Of course, there is the part about his untruths regarding how he acquired It, but other than that It seemed to have remarkably little effect on him.

Now, Gandalf said a lot of that had to do with his mercy to Gollum, and I'm sure it did: but he did something remarkable in giving It voluntarily to Frodo.

I'm wondering... We know that hobbits are generous by nature, giving gifts to others on their own birthdays, for example. But Bilbo seemed to be especially generous, even for a hobbit--he spent lavishly on *new* gifts, for example, where others would have only given mathoms. And then there was his Adventure, in which he was able to resist the lure of Dragon-gold, and to give up the Arkenstone in order to bring peace between the Elves, Men and Dwarves.

How much, do you suppose, did this experience affect Bilbo, in helping him to resist the Ring?
Current Mood:
curious curious
Current Music:
The DH, channel surfing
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Got a question: when the hobbits are sleeping in the house of Tom Bombadil, Frodo and Merry and Pippin dream. Frodo has a prescient dream of Gandalf being rescued from the tower at Isengard. Pippin has a dream based on the day's experiences in which the house is not a house, but Old Man Willow, and he is again trapped inside. Merry has a dream of dark water, pooling and rising around and inside the house and he thinks he will drown.

Later, in Bree, when Nob describes finding Merry after his encounter with the Black Rider, he says, "He seemed to be asleep. 'I thought I had fallen into deep water,' he says to me, when I shook him...."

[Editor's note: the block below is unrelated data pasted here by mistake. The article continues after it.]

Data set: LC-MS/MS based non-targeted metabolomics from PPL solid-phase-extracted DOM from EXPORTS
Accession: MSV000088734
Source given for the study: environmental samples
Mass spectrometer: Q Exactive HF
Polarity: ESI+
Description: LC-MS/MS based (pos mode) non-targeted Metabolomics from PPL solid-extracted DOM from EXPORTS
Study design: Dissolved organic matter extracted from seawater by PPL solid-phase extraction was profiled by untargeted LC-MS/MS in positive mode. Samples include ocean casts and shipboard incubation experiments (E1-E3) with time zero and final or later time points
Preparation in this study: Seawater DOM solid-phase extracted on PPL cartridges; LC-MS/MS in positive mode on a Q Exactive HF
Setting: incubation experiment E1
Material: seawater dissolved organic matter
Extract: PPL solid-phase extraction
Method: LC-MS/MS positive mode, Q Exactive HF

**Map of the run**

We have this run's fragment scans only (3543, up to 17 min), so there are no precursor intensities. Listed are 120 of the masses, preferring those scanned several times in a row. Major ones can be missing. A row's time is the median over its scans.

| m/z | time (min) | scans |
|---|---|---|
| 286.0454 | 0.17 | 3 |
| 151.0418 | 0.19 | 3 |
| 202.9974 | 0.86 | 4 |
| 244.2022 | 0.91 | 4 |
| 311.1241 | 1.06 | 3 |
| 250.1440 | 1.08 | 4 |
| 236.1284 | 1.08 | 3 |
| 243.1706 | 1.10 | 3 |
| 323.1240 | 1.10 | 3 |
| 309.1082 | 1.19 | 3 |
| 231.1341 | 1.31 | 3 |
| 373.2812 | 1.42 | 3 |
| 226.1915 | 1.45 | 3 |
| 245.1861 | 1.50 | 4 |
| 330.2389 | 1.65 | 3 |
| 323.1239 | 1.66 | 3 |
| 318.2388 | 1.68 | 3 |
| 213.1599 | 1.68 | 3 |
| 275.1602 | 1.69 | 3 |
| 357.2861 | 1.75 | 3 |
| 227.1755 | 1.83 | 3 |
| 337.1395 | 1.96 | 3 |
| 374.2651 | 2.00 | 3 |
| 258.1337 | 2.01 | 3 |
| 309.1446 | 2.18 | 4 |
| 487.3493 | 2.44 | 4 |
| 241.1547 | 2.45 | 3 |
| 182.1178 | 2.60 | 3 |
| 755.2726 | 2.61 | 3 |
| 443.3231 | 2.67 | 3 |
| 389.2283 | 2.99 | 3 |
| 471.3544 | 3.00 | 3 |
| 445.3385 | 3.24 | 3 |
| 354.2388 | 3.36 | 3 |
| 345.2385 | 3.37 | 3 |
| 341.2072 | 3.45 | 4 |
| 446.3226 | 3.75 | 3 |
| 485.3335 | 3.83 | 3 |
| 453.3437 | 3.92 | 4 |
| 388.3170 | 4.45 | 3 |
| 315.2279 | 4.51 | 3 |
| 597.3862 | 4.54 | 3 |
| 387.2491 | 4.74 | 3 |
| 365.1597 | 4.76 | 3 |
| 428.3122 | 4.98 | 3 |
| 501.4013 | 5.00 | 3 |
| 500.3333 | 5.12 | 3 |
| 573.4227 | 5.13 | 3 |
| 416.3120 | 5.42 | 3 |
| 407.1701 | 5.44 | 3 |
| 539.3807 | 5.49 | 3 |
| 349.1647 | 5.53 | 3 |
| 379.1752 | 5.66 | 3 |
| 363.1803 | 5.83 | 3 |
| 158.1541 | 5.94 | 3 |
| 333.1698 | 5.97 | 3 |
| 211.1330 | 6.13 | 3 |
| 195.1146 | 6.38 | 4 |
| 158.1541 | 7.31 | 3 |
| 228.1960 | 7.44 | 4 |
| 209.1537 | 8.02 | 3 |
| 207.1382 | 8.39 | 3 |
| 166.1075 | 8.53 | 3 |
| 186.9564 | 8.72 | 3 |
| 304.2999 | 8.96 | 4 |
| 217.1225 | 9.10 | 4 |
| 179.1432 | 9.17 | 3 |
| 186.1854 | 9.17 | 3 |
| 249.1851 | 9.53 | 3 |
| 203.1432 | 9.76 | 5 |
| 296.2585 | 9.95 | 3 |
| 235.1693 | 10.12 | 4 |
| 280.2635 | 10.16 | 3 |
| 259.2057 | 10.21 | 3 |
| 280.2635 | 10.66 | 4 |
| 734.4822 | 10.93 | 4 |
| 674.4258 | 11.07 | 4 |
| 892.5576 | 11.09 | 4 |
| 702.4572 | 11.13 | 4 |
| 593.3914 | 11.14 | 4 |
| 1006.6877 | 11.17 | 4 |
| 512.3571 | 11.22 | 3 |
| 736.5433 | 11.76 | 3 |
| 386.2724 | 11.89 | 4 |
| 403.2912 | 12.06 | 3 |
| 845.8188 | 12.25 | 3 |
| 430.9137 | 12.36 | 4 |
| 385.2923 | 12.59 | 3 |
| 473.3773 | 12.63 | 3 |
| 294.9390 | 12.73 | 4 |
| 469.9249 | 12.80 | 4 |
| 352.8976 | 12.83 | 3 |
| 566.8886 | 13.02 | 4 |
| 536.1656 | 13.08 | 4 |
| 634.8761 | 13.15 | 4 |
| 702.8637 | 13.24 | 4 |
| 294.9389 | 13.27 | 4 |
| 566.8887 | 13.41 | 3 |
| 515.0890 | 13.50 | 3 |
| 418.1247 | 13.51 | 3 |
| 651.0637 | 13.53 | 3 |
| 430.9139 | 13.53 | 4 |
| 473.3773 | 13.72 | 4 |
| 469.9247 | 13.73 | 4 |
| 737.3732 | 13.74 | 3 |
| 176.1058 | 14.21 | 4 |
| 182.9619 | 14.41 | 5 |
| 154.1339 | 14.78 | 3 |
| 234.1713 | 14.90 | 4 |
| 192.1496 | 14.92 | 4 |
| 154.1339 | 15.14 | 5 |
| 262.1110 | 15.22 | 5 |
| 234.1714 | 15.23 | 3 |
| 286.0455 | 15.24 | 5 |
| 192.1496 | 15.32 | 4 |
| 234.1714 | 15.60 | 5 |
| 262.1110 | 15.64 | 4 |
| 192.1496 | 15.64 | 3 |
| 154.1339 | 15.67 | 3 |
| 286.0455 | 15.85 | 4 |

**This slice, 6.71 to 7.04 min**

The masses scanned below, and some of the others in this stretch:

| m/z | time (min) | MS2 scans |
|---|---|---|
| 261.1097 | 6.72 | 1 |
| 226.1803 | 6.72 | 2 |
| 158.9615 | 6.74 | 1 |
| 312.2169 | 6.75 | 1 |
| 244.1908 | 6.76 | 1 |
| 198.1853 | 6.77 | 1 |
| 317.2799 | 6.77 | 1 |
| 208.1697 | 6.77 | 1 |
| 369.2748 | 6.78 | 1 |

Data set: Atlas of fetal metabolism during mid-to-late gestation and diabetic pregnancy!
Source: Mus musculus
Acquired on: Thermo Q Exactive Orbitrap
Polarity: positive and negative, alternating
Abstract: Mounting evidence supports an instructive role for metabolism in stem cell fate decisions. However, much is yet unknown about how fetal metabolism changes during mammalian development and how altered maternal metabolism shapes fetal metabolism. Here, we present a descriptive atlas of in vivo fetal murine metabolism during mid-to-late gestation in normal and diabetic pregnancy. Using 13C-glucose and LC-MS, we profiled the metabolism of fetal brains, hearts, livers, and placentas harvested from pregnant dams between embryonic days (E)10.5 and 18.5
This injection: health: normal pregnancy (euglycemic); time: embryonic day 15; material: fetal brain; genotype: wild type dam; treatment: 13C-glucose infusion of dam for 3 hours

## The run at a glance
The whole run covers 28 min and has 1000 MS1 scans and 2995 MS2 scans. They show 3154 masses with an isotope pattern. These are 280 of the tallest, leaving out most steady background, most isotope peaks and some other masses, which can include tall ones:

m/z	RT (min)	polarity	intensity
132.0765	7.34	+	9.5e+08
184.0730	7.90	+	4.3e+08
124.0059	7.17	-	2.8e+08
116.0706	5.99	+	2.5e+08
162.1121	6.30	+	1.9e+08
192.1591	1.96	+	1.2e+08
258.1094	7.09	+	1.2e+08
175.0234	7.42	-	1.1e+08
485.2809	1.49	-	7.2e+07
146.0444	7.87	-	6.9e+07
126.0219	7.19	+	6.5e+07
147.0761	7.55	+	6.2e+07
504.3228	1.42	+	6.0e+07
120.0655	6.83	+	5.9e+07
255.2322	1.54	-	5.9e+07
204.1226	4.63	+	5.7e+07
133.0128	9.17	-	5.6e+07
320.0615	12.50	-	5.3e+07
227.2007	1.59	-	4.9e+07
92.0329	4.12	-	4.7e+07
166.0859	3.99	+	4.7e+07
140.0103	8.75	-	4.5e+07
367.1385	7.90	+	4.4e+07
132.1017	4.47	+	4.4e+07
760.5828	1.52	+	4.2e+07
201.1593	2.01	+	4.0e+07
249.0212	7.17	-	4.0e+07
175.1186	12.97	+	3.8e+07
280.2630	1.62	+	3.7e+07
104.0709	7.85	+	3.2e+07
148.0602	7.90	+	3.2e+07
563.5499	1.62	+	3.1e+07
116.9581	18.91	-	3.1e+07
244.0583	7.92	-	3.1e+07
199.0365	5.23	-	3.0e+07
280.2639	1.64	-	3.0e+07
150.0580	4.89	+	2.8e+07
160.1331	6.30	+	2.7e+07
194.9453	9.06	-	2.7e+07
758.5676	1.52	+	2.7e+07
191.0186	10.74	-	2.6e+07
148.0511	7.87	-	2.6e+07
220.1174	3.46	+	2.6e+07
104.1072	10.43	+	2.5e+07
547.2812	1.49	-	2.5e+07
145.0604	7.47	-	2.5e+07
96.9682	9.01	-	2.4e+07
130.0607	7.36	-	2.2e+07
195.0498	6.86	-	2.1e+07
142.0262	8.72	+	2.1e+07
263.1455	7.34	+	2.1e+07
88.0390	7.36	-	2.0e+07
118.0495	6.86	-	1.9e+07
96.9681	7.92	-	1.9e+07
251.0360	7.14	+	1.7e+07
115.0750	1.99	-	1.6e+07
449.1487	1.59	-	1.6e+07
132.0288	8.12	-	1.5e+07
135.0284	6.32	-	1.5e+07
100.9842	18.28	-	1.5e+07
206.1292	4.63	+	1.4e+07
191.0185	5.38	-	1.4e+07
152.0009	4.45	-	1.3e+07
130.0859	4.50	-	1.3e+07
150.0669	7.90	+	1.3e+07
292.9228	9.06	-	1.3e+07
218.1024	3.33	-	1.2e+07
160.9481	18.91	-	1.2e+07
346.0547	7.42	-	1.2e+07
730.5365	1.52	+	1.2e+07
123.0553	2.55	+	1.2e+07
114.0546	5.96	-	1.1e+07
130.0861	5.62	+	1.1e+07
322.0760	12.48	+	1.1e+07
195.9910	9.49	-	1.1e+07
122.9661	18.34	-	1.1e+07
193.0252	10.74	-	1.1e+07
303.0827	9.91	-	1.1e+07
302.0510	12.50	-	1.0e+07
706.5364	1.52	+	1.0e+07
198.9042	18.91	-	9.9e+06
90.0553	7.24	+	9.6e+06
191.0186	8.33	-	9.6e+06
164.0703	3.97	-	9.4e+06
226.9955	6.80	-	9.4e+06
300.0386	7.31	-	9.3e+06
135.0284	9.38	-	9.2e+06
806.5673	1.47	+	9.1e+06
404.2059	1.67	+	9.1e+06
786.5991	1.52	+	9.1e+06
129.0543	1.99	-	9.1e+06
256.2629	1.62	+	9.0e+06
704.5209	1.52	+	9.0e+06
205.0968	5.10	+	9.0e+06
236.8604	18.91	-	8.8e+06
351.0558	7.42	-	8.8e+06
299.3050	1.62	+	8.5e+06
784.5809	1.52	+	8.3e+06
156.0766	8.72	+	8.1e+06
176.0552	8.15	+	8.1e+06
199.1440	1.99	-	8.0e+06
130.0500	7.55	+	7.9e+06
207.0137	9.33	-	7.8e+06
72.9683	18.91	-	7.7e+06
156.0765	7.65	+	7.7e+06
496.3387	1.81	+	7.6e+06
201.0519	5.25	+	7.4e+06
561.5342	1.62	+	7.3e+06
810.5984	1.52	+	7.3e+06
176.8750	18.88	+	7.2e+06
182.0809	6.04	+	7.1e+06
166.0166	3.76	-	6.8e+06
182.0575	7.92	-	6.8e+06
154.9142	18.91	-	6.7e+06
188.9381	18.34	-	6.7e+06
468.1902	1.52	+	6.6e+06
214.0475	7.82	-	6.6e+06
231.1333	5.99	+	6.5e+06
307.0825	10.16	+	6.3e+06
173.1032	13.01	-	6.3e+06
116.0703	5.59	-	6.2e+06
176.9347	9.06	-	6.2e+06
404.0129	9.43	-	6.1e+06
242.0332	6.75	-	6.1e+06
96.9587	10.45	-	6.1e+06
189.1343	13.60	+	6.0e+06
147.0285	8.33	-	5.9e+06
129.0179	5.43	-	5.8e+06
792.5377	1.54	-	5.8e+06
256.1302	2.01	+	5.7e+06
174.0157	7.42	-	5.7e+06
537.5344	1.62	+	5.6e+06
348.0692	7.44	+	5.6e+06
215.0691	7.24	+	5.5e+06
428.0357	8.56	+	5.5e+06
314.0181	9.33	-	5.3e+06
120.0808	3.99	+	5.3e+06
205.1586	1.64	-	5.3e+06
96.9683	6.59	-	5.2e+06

What is this water reference with regard to Merry? Does anybody have any idea where it comes from or what it's all about?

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Who wrote the genealogies and commentaries? Was it Frodo? Bilbo? Sam? In the Thain's Book on Tuckborough.net, it mentions that "... Undertowers a fifth volume of genealogies and other notes and commentary was compiled. These were preserved in the library of Undertowers for future generations along with other historical books and records." Could it possibly have been Elanor who wrote them or perhaps at least some of them?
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I have been considering the nicknames given to the Masters of Buckland (Brandybuck of Buckland Famiily Tree), and I am wondering about Saradoc's: Scattergold.'

Saradoc's father, the reknowned Rorimac, was called 'Goldfather.' I'm assuming this means he either had a talent for making money or that he horded it. Certainly it seems to imply wealth in any case.

So if Saradoc was tagged 'Scattergold,' does that mean he was wasteful in spending it or benevolent in bestowing it on those less fortunate?

What do you think?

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I would like to include in a story some details of Stoorish River-life and how it would it have differed from that of Shire-dwellers. The Gladden Fields sound like nothing but marshes and irises and I don't know how the inhabitants would compensate. Can anyone tell me about River-folk in our world?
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If I wanted to name a man "man of books" would it be Perfadan? Perf is books (parf is singular) and adan being man.

Thanks!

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How long did Elanor remain a maid of honour to Arwen? I see that she became one in 1436 SR but I'm not seeing an end date. Has anyone seen one? Thanks!